“[Animal] pharmaceutical companies are part of what’s causing climate change, but here we see them using the UNFSS as a sales opportunity to protect existing markets, the mega farms, and reach new clients, smaller farmers in the Global South or what the industry calls emerging markets,” he said.
Additional concerns for Hobbelink and others include the report’s mixing of different types of farmers. “[The document] makes no distinction between small farmers and the mega-farms that are [the] biggest buyers of animal medicines, and which are responsible for most agricultural emissions due to the large amounts of manure they produce and the feed they need,” including soybeans imported from areas linked to forest clearance, Hobbelink said.
Thomas Van Boeckel, antimicrobial resistance, disease, and livestock production systems scientist and at the Swiss Federal Institute of Technology, agreed, calling the document “hypocritical” in its talk of “pastoralists in Kenya or Asia” when HfA member clients are “any of the world’s top ten poultry, pork, and chicken producers.”
HfA’s claim that “more overall production [of animal protein] is needed” to feed a growing global population was equally problematic for critics. The “we have to feed the people” argument is often used to justify any major agribusiness, said Jacquet. But, it is not the quantity of food that is the problem, she said, rather distribution and access.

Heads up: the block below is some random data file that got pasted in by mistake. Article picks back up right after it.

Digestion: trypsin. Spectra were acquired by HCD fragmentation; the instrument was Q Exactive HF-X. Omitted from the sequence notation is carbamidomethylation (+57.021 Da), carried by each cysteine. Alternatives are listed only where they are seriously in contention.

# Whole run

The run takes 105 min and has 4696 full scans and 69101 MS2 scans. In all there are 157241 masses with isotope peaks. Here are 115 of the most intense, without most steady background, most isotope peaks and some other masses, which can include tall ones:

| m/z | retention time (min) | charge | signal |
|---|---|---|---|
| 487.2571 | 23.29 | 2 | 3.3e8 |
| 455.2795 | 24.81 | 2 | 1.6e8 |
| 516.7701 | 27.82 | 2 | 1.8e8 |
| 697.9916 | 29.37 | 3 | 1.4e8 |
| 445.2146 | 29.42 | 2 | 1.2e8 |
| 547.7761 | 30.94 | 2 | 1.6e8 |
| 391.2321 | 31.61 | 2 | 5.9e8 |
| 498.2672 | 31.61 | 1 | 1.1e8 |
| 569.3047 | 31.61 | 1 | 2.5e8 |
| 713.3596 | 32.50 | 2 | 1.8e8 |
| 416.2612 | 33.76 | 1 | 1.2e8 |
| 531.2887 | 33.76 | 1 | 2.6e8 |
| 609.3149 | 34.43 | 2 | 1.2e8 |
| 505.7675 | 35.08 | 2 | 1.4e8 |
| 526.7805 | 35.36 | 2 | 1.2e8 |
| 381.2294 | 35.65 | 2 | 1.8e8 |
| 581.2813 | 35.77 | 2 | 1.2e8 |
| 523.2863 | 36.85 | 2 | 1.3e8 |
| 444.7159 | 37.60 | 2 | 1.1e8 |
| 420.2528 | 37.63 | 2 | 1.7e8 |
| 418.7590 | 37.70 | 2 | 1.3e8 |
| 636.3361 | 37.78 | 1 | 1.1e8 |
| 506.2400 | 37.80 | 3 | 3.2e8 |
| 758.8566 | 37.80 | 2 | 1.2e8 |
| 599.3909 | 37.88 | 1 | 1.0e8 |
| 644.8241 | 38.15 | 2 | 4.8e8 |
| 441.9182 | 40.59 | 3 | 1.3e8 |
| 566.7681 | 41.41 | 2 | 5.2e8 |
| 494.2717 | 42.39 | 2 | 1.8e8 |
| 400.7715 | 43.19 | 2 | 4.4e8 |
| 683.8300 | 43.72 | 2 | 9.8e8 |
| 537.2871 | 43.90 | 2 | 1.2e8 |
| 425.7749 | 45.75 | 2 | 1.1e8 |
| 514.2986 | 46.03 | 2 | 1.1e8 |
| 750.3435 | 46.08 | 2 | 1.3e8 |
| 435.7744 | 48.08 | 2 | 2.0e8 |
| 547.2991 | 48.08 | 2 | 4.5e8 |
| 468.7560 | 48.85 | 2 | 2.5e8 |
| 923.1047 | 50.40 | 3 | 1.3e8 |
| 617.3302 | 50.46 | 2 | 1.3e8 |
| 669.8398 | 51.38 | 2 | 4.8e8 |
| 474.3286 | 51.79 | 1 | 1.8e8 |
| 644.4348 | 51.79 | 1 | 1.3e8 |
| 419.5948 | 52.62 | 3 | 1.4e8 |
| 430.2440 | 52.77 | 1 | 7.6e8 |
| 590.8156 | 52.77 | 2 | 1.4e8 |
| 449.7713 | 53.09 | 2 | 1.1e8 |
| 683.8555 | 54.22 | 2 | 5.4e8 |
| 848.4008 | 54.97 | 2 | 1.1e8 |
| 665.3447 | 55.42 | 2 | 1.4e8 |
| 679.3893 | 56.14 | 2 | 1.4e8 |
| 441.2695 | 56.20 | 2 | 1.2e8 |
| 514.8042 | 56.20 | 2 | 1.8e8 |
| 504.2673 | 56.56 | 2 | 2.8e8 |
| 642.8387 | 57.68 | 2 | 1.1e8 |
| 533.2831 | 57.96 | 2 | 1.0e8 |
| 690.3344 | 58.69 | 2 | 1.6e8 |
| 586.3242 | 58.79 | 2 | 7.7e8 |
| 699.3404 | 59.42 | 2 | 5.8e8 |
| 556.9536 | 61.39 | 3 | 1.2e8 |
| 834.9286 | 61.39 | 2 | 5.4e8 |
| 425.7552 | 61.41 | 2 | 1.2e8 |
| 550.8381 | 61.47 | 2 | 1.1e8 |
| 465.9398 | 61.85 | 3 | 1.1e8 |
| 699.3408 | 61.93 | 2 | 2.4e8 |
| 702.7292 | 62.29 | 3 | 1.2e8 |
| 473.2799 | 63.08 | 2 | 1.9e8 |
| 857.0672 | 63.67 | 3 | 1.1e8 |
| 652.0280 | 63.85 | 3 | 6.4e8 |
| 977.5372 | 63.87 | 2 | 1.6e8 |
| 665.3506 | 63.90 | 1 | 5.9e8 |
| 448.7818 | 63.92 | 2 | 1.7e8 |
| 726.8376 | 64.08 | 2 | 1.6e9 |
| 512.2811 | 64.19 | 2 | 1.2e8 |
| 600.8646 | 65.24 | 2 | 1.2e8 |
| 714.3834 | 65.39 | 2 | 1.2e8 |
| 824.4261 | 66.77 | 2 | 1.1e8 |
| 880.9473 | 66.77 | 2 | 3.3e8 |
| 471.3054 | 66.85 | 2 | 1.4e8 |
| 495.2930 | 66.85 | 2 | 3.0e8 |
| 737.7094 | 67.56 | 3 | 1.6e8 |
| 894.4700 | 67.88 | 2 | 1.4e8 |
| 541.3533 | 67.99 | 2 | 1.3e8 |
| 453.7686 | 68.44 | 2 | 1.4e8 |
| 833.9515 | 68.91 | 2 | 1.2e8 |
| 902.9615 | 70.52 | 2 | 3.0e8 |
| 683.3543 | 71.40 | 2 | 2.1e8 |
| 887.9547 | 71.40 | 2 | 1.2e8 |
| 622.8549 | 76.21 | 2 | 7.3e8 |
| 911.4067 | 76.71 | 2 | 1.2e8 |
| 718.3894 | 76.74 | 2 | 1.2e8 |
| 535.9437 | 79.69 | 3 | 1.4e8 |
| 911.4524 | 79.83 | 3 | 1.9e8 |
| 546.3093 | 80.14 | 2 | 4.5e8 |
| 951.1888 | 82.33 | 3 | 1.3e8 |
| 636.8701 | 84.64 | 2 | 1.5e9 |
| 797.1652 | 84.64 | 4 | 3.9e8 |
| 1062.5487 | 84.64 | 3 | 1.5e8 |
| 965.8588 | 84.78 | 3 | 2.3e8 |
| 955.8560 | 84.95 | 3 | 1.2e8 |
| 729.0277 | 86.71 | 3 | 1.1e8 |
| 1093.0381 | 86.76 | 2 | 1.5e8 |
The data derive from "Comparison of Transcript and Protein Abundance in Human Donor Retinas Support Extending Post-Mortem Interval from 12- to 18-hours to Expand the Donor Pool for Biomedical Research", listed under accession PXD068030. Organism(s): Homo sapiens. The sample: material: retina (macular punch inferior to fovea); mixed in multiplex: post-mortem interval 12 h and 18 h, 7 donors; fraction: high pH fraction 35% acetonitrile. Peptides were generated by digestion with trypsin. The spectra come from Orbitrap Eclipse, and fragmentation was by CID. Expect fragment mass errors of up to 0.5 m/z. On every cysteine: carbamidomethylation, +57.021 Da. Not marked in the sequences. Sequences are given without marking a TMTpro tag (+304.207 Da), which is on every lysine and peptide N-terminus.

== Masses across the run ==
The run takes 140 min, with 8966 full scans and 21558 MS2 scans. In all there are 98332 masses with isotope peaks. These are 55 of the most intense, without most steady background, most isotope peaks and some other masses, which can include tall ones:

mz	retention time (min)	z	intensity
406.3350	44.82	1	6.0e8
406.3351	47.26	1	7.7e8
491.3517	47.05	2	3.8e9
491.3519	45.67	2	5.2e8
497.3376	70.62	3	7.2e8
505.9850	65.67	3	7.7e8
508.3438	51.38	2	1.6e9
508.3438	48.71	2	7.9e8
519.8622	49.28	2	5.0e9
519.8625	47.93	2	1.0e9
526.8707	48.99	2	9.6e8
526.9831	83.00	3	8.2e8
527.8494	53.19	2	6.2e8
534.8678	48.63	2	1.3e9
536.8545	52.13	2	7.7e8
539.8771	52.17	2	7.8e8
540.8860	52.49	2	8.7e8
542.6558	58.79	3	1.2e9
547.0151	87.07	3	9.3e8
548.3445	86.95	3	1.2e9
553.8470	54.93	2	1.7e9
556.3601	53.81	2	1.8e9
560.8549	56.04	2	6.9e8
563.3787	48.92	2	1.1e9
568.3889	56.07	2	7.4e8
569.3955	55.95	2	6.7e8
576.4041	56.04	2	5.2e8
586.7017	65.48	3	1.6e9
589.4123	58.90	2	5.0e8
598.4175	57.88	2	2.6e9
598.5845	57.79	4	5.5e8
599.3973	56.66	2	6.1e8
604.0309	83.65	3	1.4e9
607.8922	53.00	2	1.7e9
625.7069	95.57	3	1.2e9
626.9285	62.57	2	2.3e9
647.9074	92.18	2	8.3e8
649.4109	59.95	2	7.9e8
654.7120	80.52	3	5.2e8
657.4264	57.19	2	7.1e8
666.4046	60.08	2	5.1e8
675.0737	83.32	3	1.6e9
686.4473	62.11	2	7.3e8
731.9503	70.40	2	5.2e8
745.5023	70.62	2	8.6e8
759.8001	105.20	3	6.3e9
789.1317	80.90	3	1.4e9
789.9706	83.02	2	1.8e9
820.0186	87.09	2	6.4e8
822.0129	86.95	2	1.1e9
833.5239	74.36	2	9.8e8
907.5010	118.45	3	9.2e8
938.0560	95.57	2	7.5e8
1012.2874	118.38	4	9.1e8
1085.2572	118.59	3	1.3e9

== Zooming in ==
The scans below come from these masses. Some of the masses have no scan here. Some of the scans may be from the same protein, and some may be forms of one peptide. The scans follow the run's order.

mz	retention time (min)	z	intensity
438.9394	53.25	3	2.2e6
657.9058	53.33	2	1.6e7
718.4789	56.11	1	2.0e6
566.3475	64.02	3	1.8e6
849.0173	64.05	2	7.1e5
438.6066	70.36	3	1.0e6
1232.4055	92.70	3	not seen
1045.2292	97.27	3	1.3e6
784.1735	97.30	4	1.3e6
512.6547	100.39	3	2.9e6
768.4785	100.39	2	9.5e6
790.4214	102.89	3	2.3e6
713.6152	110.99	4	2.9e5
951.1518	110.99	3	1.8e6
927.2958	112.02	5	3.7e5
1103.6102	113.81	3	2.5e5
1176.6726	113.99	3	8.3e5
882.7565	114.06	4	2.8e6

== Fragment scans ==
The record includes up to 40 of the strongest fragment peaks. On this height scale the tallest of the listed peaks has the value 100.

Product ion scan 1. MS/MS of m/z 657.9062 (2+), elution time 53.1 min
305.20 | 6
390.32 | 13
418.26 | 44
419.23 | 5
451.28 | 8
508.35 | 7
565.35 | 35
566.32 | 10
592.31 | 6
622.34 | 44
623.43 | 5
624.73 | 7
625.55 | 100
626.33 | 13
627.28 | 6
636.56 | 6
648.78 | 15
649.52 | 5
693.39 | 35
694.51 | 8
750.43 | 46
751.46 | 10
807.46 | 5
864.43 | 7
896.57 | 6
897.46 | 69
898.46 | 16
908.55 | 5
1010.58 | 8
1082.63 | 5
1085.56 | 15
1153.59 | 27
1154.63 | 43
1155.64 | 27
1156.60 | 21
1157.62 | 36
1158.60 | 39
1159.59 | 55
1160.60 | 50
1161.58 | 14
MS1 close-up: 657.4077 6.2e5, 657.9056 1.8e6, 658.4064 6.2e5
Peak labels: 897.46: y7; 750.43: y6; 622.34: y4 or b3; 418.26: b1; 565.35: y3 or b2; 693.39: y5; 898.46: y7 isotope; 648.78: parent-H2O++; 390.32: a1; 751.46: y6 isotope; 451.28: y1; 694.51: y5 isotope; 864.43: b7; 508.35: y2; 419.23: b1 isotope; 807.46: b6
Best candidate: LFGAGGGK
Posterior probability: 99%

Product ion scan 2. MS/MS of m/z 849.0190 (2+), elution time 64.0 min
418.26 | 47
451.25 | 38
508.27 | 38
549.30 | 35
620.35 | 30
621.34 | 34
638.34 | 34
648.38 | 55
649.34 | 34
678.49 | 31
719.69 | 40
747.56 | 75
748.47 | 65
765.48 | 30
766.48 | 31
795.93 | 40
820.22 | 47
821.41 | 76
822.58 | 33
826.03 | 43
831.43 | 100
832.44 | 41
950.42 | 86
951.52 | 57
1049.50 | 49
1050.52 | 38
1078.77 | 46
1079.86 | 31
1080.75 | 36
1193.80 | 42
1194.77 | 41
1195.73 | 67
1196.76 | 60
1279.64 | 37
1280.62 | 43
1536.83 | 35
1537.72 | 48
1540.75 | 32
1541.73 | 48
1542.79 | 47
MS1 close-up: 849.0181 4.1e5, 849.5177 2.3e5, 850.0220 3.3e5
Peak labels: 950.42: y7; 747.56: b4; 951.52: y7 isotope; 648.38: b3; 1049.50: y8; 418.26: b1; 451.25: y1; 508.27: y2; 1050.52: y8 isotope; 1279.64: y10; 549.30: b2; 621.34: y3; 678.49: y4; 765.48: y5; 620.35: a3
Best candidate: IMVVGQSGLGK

Nor, said Nikolai Pushkarev, policy coordinator with the European Public Health Alliance (EPHA), should richer countries be so keen to export their “exaggerated” animal protein habits. Instead, he said the focus should be on getting animal proteins to those most in need of them.
The HfA’s use of hunger was, in itself, a moral issue, said EU agriculture policy director for Greenpeace, Marco Contiero. “[W]e are talking about a billion-dollar economic player hiding behind the image of a farmer with a few cows on grass [and using] the millions of people who go to bed hungry every night to claim that we should not lower animal protein production, [that] is immoral.”